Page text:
First off, let me assure my readers I will not be reviewing a different romance novel each time. However, I could not allow this one to get away without writing something about it.

Ladies First by Liberty Adams

Apparently politics have become so pervasive they are now infiltrating the romance genre. That is right, I am talking about “Ladies First!”

“Ladies First” is written by Liberty Adams, (a definitely real name). It is the first novel in the “MAGA-hat romance series,” which currently consists of three books.

Ricki is a self-described “fourth-wave feminist” and …Democrat…? She says she is a Democrat, but the ideals that she (incorrectly) espouses are Communist/Socialist. She is also about to graduate with her master’s degree in gender studies.

Ricki attends a Trump rally with the intent of writing a scathing blog post about all the horrible people she meets. For some reason her blog is named Petra’s Parlance which just… that’s an objectively horrible name.

At the rally, however, Ricki discovers most people here are really super great and happy. Everyone is too cool, too nice and too diverse. The guy at the gun booth won’t sell her an assault rifle, and she finds a dude wearing a Democrats for Trump shirt who tells her Democrats are hurting the country and Trump is saving his family.

“He’s taking care of the country, us, the little guy, like no other president, ever. So, yes, I voted for him,” the random Democrat tells Ricki.

The people Ricki usually hangs out with (Democrats and feminists) are total garbage humans who hate God, the police and veterans.

“Veterans were certainly not people she and the Sisterhood openly celebrated. In fact, more than a few of them showed an open contempt that shocked even Ricki.”

Ricki’s friends are also full of rage all the time, as is she. Sounds exhausting. Ricki uses her heavy makeup and spray dyed hair to express her constant rage.

After the rally, some “anti-fascists” show up and start a riot. Enter Mike, a Trump supporter and business owner that Ricki compares to her father a disturbing amount of times.

Mike rescues Ricki from the “punks” and scolds her for the danger she has put herself in. “Do you know what we just escaped from? They get paid to do this. They’ll keep coming. All you are to them is something not bloody enough,” Mike warns Ricki.

While I do applaud the effort to insert the whole “paid protestors” idea into the story, I do not understand why being paid would make these groups more violent. Work smarter, not harder, guys.

Mike de-programs Ricki from the cult of feminist rage and convinces her that all her crazy beliefs are wrong. She publicly renounces her feminism and leftist tendencies on her blog, and invokes the rage of “the leftist mob.” They show up at her apartment, and she knows they are armed and want to hurt her.

She calls Mike, who saves Ricki from the angry mob a second time. Ricki professes her love for him and promises she has changed her ways. Mike is unmoved until he hears she is about to go get a tattoo.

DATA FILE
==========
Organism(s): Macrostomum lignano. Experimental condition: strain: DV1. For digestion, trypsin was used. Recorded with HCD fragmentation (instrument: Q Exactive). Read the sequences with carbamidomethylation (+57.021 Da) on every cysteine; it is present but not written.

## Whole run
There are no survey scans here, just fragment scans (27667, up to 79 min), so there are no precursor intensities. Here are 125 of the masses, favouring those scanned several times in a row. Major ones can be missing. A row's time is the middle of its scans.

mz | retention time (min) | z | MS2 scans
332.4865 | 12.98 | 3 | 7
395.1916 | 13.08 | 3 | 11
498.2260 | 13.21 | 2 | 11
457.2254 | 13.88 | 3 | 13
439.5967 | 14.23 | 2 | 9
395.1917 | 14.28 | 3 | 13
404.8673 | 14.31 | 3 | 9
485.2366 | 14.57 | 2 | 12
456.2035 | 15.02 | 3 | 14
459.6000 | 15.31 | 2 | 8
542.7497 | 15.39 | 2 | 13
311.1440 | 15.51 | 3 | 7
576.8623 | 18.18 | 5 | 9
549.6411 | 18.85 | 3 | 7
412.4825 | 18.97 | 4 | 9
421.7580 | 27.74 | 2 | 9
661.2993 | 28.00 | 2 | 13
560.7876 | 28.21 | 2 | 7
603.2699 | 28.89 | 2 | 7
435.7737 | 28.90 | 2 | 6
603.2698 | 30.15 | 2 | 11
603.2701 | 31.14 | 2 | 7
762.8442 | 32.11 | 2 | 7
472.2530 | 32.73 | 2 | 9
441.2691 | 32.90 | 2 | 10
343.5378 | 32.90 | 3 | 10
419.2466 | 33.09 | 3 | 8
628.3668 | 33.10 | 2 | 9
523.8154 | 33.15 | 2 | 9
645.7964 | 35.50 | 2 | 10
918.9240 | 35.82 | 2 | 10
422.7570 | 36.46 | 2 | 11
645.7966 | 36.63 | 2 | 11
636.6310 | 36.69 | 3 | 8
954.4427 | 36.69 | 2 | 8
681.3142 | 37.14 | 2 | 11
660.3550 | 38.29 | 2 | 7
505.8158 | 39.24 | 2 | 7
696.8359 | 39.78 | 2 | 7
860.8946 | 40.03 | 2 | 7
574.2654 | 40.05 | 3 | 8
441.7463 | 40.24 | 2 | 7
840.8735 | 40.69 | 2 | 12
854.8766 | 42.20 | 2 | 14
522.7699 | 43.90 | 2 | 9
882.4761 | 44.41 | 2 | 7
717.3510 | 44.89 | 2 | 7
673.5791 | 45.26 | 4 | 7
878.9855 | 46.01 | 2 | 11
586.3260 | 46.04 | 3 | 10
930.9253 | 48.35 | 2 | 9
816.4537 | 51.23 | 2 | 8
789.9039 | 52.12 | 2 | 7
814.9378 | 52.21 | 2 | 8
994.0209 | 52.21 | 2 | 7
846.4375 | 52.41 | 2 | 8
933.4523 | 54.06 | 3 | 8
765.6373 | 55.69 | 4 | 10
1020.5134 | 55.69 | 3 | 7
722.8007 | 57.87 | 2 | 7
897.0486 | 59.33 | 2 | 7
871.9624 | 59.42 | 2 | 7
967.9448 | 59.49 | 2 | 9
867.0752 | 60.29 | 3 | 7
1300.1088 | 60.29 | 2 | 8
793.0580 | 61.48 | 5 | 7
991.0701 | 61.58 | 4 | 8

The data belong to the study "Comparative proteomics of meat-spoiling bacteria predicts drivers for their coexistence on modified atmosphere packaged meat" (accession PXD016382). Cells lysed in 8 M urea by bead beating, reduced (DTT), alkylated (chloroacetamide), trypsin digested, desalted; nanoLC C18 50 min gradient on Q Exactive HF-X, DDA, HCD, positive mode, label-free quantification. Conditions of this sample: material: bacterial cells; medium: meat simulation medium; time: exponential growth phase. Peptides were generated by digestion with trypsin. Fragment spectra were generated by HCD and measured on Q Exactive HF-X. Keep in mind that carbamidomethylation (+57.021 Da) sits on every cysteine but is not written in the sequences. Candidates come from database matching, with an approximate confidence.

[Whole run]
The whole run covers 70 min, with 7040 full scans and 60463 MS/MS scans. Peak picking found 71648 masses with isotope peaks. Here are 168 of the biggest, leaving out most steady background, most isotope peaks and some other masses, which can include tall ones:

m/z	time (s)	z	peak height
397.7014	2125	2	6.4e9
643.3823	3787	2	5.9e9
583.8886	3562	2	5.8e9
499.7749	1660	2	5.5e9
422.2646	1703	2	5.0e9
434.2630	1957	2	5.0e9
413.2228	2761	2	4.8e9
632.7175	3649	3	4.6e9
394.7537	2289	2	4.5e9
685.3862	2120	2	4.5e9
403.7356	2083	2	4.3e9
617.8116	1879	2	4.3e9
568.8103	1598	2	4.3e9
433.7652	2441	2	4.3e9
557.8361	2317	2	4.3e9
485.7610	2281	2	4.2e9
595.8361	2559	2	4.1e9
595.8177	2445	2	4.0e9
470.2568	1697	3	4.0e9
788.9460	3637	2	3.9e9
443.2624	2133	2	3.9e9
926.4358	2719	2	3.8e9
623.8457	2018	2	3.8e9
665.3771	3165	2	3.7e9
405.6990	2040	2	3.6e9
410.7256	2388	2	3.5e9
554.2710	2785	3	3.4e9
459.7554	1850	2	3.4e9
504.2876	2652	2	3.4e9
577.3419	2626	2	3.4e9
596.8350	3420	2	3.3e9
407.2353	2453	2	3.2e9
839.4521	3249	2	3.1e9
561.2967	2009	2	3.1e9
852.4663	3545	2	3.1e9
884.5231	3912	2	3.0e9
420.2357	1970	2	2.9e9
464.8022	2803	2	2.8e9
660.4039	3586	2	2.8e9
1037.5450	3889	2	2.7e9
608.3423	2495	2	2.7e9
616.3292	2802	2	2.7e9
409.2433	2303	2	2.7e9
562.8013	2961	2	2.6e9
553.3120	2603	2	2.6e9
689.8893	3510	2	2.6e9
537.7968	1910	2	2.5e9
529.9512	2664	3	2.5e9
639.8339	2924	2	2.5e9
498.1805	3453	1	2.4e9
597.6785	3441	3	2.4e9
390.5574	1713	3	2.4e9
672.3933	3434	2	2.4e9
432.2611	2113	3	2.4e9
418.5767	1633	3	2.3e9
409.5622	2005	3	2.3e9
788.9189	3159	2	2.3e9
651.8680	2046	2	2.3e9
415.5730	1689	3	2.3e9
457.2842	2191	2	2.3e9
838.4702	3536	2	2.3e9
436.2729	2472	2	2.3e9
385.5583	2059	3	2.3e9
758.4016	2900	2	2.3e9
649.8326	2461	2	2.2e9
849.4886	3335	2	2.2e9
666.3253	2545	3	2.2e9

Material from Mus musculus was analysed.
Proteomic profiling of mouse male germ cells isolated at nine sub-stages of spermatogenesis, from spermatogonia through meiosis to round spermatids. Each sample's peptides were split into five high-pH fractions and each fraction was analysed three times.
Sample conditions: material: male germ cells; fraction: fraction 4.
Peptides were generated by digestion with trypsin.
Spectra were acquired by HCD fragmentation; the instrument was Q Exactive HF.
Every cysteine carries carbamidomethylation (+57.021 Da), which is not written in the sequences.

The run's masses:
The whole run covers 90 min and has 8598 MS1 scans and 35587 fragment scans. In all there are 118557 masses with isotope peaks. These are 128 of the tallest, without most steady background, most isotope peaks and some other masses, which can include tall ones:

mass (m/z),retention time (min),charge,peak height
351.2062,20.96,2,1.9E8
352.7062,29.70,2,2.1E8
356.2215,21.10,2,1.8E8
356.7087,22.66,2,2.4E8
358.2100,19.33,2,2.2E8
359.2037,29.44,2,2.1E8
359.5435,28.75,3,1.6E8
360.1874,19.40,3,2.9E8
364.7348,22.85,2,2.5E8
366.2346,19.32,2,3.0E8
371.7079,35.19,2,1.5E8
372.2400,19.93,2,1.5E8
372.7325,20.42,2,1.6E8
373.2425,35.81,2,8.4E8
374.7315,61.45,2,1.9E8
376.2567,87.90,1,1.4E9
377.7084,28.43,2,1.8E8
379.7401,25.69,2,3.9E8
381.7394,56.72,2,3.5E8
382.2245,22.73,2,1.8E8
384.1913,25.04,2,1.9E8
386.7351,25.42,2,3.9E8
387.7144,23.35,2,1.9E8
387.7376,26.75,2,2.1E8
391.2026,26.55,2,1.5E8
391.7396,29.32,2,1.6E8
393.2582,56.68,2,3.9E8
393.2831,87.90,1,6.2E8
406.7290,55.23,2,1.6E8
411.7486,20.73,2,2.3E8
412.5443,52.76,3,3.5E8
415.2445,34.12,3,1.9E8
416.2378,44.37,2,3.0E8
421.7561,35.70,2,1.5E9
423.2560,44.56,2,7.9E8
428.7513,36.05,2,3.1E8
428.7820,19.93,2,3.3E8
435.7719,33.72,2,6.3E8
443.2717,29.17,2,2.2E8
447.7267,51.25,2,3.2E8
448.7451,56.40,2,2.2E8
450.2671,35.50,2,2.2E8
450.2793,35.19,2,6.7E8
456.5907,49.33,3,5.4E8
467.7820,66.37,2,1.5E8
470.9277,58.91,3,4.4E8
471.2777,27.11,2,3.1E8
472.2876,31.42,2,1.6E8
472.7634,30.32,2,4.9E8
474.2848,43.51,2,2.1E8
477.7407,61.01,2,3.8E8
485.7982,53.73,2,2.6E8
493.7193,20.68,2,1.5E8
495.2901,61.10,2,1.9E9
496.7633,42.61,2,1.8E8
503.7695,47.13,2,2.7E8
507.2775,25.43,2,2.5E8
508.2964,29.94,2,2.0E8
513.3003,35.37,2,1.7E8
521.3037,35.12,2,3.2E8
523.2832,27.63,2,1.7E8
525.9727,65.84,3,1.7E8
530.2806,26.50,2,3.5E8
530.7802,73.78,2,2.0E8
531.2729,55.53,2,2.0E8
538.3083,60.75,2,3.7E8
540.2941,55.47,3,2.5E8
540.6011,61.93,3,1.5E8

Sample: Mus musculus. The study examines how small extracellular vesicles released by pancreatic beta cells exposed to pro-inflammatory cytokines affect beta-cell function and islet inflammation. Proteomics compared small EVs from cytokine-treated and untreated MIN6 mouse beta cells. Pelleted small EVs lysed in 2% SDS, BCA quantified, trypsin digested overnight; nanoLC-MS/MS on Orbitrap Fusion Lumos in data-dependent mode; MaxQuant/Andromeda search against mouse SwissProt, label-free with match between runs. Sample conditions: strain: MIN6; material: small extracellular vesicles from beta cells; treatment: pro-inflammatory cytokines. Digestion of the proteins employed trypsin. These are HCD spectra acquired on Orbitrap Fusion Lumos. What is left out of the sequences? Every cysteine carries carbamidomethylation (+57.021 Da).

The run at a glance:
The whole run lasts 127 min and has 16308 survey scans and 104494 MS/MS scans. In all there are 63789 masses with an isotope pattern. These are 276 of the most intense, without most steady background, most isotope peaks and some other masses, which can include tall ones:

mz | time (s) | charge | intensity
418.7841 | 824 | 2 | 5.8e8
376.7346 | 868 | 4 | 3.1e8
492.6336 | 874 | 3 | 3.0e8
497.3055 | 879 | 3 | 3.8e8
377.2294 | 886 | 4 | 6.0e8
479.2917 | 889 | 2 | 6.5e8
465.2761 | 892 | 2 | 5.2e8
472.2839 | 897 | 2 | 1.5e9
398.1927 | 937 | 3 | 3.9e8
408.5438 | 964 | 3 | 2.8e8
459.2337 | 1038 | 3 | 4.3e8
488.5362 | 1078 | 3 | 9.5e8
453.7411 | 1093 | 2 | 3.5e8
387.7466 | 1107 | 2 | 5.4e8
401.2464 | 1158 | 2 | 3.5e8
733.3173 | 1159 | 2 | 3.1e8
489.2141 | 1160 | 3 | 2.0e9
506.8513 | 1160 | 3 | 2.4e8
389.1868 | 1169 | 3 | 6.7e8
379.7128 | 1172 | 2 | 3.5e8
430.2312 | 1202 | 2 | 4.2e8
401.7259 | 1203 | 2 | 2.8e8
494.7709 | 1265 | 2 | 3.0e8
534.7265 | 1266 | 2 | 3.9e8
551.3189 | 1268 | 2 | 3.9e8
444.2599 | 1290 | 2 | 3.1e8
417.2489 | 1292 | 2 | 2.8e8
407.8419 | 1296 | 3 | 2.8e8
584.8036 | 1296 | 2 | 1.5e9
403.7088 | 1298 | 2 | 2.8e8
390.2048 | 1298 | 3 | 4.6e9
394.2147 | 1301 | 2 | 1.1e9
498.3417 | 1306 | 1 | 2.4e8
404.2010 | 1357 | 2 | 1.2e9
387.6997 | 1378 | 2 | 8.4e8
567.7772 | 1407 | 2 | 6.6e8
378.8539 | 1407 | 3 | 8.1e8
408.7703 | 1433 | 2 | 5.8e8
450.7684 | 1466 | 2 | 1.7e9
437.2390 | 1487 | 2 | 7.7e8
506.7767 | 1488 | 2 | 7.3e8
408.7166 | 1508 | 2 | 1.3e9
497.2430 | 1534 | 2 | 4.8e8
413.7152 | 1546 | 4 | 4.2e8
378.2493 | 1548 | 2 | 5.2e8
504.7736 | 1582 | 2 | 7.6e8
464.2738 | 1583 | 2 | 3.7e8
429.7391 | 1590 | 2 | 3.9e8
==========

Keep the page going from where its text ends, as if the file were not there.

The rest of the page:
“He came out of his chair. He couldn’t let her do that. ‘What? I don’t like tattoos on women.’”

Mike then rushes to the tattoo parlor and talks Ricki out of it in a scene oddly reminiscent of running through the airport at the end of a romantic comedy.

“‘It’s permanent,’ he said. ‘It scars. It’s disrespectful to the perfect body that God gave you.’”

Ricki decides that OK, she will delay the appointment and she and Mike can “talk about” her getting a tattoo later. (I suspect this conversation will not happen.) They kiss and head to a diner for a meal. The end.

Beyond the weird politics of this book, it is just not well written.

One big issue for me was the timeline. A 76-page book should be able to keep its timeline straight.

At the start of the story, Ricki is attending a Trump victory rally shortly after his inauguration. By the end of the rally it is suddenly almost the 2020 election. That was the longest political rally ever!

There are also some strange commentaries on women and their body choices expressing “feminine rage.” I used to dye my hair crazy colors, and it was never an expression of rage. I know plenty of Trump supporters with dyed hair and tattoos, too.

Finally, of course, there are the descriptions of political ideations. The idea feminists cannot date — I was not aware of that rule — and Democrats hate God and veterans, for example. In real life some veterans are even Democrats themselves!

The ultimate question about this book, though, is who it was written for. On the surface it appears to be for hard-core Trump supporters. However, the book itself reads like satire so far inside its own joke it circles back around to serious. The existence of two sequels would suggest it is, in fact, serious.

“Ladies First” was much less fun than “Kissing The Coronavirus.” While the book was entertaining, it was also infuriating.

Rating: One out of ten copies of “The Babysitters Club.”

Christine Simmonds is the Assistant Editor of The Courier-Gazette. She is a former English teacher who loves books. Email book ideas to:

Related Headlines